Uropod I with robust seta on peduncle. Uropod I without robust seta on peduncle;
Parhyale explorator Parhyale ? zibellina (Derzhavin, 1937)
Uropod III with only apical setae; Inner ramous of uropod III poorly defined and fused to the peduncle; Uropod I with robust seta on peduncle. Uropod III with apical and dorsal setae; Inner ramous of uropod III well defined and not fused to the peduncle; Uropod I without robust seta on peduncle.
Parhyale explorator Parhyale ? iwasai (Shoemaker, 1956)
Uropod III with only apical setae; Propodus of peraeopod VII without setae on posterior margin. Uropod III with apical and dorsal setae; Propodus of peraeopod VII with setae on posterior margin.
Parhyale explorator Parhyale hawaiiensis (Dana, 1853)
Inner ramous of uropod III poorly defined and fused to the peduncle; Propodus of peraeopod VII without setae on posterior margin. Inner ramous of uropod III well defined and not fused to the peduncle; Propodus of peraeopod VII with setae on posterior margin.
Parhyale explorator Parhyale penicillata Shoemaker, 1956
Inner ramous of uropod III poorly defined and fused to the peduncle; Rami of uropods I and II with strong dorsal setae. Inner ramous of uropod III well defined and not fused to the peduncle; Rami of uropods I and II without strong dorsal setae.
Parhyale explorator Parhyale fascigera Stebbing, 1897
Inner ramous of uropod III poorly defined and fused to the peduncle; Rami of uropods I and II with strong dorsal setae. Inner ramous of uropod III well defined and not fused to the peduncle; Rami of uropods I and II without strong dorsal setae.
Parhyale explorator Parhyale of Bulycheva
Inner ramous of uropod III poorly defined and fused to the peduncle; Basipodite of peraeopod VII with rounded posteroventral lobe. Inner ramous of uropod III well defined and not fused to the peduncle; Basipodite of peraeopod VII without rounded posteroventral lobe.
Parhyale explorator Parhyale basrensis Salman, 1986
Inner ramous of uropod III poorly defined and fused to the peduncle; Uropod I with robust seta on peduncle; Propodus of peraeopod VII without setae on posterior margin. Inner ramous of uropod III well defined and not fused to the peduncle; Uropod I without robust seta on peduncle; Propodus of peraeopod VII with setae on posterior margin.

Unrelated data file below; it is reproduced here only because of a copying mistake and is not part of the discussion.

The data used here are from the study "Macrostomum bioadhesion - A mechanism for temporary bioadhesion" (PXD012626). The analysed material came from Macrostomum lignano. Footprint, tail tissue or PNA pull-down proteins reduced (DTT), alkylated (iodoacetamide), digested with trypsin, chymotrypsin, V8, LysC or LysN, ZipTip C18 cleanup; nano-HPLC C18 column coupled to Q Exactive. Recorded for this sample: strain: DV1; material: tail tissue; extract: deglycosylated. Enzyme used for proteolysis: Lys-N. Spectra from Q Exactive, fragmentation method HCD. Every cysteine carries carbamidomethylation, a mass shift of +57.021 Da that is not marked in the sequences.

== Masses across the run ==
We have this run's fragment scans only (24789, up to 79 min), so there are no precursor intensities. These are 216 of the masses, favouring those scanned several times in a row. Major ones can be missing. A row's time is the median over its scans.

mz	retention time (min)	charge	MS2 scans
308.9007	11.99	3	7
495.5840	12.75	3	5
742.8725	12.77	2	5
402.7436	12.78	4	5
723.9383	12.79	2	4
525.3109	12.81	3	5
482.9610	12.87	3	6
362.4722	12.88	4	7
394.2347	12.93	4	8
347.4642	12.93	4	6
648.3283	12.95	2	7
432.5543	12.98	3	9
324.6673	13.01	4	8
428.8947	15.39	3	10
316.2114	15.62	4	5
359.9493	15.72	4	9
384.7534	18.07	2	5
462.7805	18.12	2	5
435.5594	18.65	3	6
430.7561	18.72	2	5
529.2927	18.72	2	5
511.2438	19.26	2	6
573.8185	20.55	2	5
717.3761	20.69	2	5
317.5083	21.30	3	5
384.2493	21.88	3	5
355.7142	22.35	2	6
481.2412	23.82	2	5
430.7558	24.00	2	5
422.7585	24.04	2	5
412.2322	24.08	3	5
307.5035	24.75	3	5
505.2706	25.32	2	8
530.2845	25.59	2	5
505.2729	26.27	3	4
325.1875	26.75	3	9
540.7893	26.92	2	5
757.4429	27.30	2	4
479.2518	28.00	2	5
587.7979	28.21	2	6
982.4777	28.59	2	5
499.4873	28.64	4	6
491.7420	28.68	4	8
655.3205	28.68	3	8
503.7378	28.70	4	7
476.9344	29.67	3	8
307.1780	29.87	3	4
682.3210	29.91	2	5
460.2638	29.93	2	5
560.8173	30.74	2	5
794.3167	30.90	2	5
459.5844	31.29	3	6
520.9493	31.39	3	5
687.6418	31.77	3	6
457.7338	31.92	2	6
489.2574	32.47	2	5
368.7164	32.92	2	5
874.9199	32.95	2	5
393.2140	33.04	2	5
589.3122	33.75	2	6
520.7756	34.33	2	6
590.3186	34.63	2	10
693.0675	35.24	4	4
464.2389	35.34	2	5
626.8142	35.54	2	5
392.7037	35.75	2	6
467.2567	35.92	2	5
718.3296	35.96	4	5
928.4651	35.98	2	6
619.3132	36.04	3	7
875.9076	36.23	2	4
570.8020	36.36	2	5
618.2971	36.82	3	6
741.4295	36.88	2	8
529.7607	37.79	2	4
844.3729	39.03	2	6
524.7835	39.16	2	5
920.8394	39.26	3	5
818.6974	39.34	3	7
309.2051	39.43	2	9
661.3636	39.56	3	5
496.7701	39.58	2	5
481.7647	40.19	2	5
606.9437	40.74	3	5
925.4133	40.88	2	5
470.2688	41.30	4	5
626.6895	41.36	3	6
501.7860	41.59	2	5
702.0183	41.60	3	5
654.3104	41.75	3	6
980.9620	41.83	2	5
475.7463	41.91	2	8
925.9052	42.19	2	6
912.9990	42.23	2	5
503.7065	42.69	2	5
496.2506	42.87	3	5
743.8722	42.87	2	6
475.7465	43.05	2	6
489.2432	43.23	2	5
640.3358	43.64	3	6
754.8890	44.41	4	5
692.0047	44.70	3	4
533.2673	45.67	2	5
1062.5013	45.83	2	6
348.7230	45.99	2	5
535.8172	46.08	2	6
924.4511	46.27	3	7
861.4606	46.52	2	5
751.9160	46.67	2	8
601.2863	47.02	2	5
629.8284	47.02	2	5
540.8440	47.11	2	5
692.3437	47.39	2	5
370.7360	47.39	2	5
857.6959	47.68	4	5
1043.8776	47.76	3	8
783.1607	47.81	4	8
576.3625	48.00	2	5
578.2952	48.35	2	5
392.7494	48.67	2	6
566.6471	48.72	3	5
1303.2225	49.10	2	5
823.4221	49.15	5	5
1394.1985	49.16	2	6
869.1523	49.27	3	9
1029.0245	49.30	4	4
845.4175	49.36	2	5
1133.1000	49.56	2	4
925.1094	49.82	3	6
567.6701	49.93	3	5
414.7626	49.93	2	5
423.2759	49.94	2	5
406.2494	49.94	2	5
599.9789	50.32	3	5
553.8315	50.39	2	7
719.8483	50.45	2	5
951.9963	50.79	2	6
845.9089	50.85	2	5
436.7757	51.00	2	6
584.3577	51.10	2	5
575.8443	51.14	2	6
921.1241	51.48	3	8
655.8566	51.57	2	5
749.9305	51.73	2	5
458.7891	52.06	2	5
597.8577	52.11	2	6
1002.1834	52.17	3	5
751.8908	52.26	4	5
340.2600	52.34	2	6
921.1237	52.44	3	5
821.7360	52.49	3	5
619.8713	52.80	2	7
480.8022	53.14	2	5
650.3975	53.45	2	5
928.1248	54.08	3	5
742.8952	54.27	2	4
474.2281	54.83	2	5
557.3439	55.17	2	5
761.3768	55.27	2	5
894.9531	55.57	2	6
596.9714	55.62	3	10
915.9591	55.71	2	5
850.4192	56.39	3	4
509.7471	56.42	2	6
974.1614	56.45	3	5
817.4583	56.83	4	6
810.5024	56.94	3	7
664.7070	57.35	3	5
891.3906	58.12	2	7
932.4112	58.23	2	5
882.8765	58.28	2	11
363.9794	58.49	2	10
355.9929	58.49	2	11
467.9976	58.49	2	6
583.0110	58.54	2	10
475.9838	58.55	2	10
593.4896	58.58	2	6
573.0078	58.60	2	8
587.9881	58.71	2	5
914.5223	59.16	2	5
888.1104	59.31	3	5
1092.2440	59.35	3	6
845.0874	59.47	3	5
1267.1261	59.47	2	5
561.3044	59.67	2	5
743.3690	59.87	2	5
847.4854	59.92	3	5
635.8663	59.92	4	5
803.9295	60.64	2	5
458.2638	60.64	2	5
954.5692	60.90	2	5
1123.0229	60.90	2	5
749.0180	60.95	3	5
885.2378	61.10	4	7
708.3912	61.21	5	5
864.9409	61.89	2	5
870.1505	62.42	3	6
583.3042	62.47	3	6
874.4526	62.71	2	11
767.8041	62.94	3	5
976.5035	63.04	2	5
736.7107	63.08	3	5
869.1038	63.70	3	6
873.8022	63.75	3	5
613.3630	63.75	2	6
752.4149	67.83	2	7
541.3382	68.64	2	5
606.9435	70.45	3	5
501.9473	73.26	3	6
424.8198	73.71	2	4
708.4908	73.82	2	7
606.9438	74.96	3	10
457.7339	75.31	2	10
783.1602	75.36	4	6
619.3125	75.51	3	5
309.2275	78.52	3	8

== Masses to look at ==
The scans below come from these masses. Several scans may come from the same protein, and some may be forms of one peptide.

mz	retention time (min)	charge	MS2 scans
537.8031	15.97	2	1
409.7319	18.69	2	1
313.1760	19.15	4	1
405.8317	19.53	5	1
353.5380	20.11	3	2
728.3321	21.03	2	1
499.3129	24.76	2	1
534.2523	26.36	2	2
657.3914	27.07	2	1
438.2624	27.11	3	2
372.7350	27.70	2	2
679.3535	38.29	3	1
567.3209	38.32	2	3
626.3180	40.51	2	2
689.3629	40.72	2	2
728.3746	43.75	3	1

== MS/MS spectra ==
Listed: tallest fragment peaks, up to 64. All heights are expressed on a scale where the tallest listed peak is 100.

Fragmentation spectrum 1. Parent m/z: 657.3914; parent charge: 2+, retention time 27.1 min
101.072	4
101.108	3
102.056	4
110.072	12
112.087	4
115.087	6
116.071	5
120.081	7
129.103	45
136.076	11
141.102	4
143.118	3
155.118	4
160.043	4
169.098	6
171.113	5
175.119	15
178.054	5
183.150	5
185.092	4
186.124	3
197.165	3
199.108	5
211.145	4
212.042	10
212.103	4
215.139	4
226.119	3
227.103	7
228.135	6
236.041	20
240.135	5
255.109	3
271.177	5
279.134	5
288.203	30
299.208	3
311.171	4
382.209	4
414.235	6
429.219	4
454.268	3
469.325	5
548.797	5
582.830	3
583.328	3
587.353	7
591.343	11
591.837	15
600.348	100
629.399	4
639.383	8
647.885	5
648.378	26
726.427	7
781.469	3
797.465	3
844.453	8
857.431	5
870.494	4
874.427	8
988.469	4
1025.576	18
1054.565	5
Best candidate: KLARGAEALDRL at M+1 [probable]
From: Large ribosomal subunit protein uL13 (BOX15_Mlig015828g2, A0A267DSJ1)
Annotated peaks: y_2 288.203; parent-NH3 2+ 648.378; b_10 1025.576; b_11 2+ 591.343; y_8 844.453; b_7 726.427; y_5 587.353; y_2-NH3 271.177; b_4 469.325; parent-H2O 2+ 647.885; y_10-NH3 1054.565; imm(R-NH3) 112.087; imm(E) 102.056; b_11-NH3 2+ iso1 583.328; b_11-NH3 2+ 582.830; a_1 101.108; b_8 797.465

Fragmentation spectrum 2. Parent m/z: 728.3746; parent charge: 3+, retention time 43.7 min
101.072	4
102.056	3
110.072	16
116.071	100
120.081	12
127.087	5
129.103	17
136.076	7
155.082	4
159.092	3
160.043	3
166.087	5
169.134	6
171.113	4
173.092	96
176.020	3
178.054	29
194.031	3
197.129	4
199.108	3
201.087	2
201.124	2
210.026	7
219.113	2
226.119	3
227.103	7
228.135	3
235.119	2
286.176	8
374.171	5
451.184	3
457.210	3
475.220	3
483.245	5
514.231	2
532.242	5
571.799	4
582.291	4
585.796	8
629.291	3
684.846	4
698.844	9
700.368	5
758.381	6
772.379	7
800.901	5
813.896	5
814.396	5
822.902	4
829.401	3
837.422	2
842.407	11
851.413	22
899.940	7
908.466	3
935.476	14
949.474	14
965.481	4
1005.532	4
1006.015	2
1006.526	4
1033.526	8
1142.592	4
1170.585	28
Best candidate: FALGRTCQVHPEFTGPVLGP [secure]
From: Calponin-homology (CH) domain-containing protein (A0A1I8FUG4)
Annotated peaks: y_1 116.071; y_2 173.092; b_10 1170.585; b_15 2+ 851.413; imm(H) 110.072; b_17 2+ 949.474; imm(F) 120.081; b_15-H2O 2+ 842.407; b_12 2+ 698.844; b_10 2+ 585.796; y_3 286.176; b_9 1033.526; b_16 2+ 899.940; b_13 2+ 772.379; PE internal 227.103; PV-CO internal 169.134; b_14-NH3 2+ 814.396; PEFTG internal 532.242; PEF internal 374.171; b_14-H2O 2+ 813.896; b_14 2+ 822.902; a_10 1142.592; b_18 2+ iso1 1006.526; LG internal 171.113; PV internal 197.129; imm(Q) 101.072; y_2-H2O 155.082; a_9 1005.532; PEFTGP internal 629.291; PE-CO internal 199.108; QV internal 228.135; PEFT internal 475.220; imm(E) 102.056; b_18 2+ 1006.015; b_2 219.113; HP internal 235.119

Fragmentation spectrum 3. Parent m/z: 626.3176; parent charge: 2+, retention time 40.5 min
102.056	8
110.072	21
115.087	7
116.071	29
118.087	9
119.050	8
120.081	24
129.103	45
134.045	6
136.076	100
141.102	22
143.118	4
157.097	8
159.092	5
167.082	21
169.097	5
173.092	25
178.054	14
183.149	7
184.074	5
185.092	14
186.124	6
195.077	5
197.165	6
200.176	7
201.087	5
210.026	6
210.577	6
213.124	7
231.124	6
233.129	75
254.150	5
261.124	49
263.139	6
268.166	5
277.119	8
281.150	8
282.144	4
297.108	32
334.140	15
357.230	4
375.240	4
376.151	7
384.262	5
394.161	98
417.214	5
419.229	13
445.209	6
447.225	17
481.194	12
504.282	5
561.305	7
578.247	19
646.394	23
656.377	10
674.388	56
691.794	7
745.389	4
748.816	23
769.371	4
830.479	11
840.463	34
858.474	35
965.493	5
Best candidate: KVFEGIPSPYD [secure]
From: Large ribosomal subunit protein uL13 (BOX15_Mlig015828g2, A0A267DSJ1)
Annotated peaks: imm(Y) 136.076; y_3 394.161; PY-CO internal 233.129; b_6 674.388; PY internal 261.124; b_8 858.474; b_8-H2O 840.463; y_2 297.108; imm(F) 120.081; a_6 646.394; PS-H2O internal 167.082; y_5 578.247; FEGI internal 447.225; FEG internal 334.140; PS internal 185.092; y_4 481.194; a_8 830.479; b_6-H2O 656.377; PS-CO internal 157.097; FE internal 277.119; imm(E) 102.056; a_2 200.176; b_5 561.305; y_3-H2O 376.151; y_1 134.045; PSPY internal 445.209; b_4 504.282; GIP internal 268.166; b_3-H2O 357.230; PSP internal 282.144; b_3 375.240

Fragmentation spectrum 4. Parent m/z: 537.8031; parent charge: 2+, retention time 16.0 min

Parhyale explorator Parhyale multispinosa Stock, 1987
Inner ramous of uropod III poorly defined and fused to the peduncle; Propodus of peraeopod VII without setae on posterior margin. Inner ramous of uropod III well defined and not fused to the peduncle; Propodus of peraeopod VII with setae on posterior margin.

The following character states are considered diagnostic of Ptilohyale explorator: the arrangement of setae on the uropods and the presence of a strong depression on the posterior margin of the basis of peraeopod VII (Table 2). Here, it has been verified that these characters described in Arresti (1989) did not match with the paratypes (Fig. 5). The setae arrangement on uropod III and the posterior margin of basis of peraeopod VII of the paratypes, on the contrary, matched with specimens recently sampled from the explorator type locality and were identified as Ptilohyale littoralis. In fact, following the dichotomous key to Hyalidae of Bousfield and Hendrycks (2002), the detailed description of Faasse (2014), the paratypes in Ruffo’s collection, and the present specimens collected in Bay of Arcachon can all be identified as Ptilohyale littoralis (Stimpson, 1853). For these reasons, Ptilohyale explorator (Arresti, 1989) is proposed as a synonym of Ptilohyale littoralis (Stimpson, 1853), which, on base of the Principle of Priority, article 23 of the ICZN Code (Ride Chairman et al. 1999), becomes the valid name of this taxon.

Figure 5. 

Illustration of male paratype of Parhyale explorator, from Ruffo’s collection, uropods I (U1), II (U2), III (U3) and peraeopod VII (P7). Scale bars 1 mm.

Bousfield (1973) synonymised Ptilohyale littoralis with Ptilohyale plumulosus, a species distributed along the Pacific coast of North America. This synonymy was subsequently rejected (Bousfield and Hendrycks 2002), thus limiting the distribution of Ptilohyale littoralis to the western Atlantic coast of North America (Bousfield and Hendrycks 2002).

Recently, Ptilohyale littoralis was declared as a recent alien species spreading along the eastern Atlantic coast since 2009 (Faasse 2014, Spilmont et al. 2016, Marchini and Cardeccia 2017), but this study has shown that the species inhabited the Atlanto-European coast at least since 1985.

Moreover, Ptilohyale littoralis was recently recorded along the eastern Pacific coast of North America (Campbell River, Vancouver, Choi et al. 2016; and Puget Sound, Washington State, Heerhartz et al. 2016), suggesting an extension of the species’ range.

The genus Ptilohyale has been diagnosed with plumose setae on ventral margins of antenna II that start at the 5th peduncular segment and distomedial robust seta on peduncle of uropod I. Behaviourally, it is described as saltatory and occurring in brackish and estuarine waters (Bousfield and Hendrycks 2002).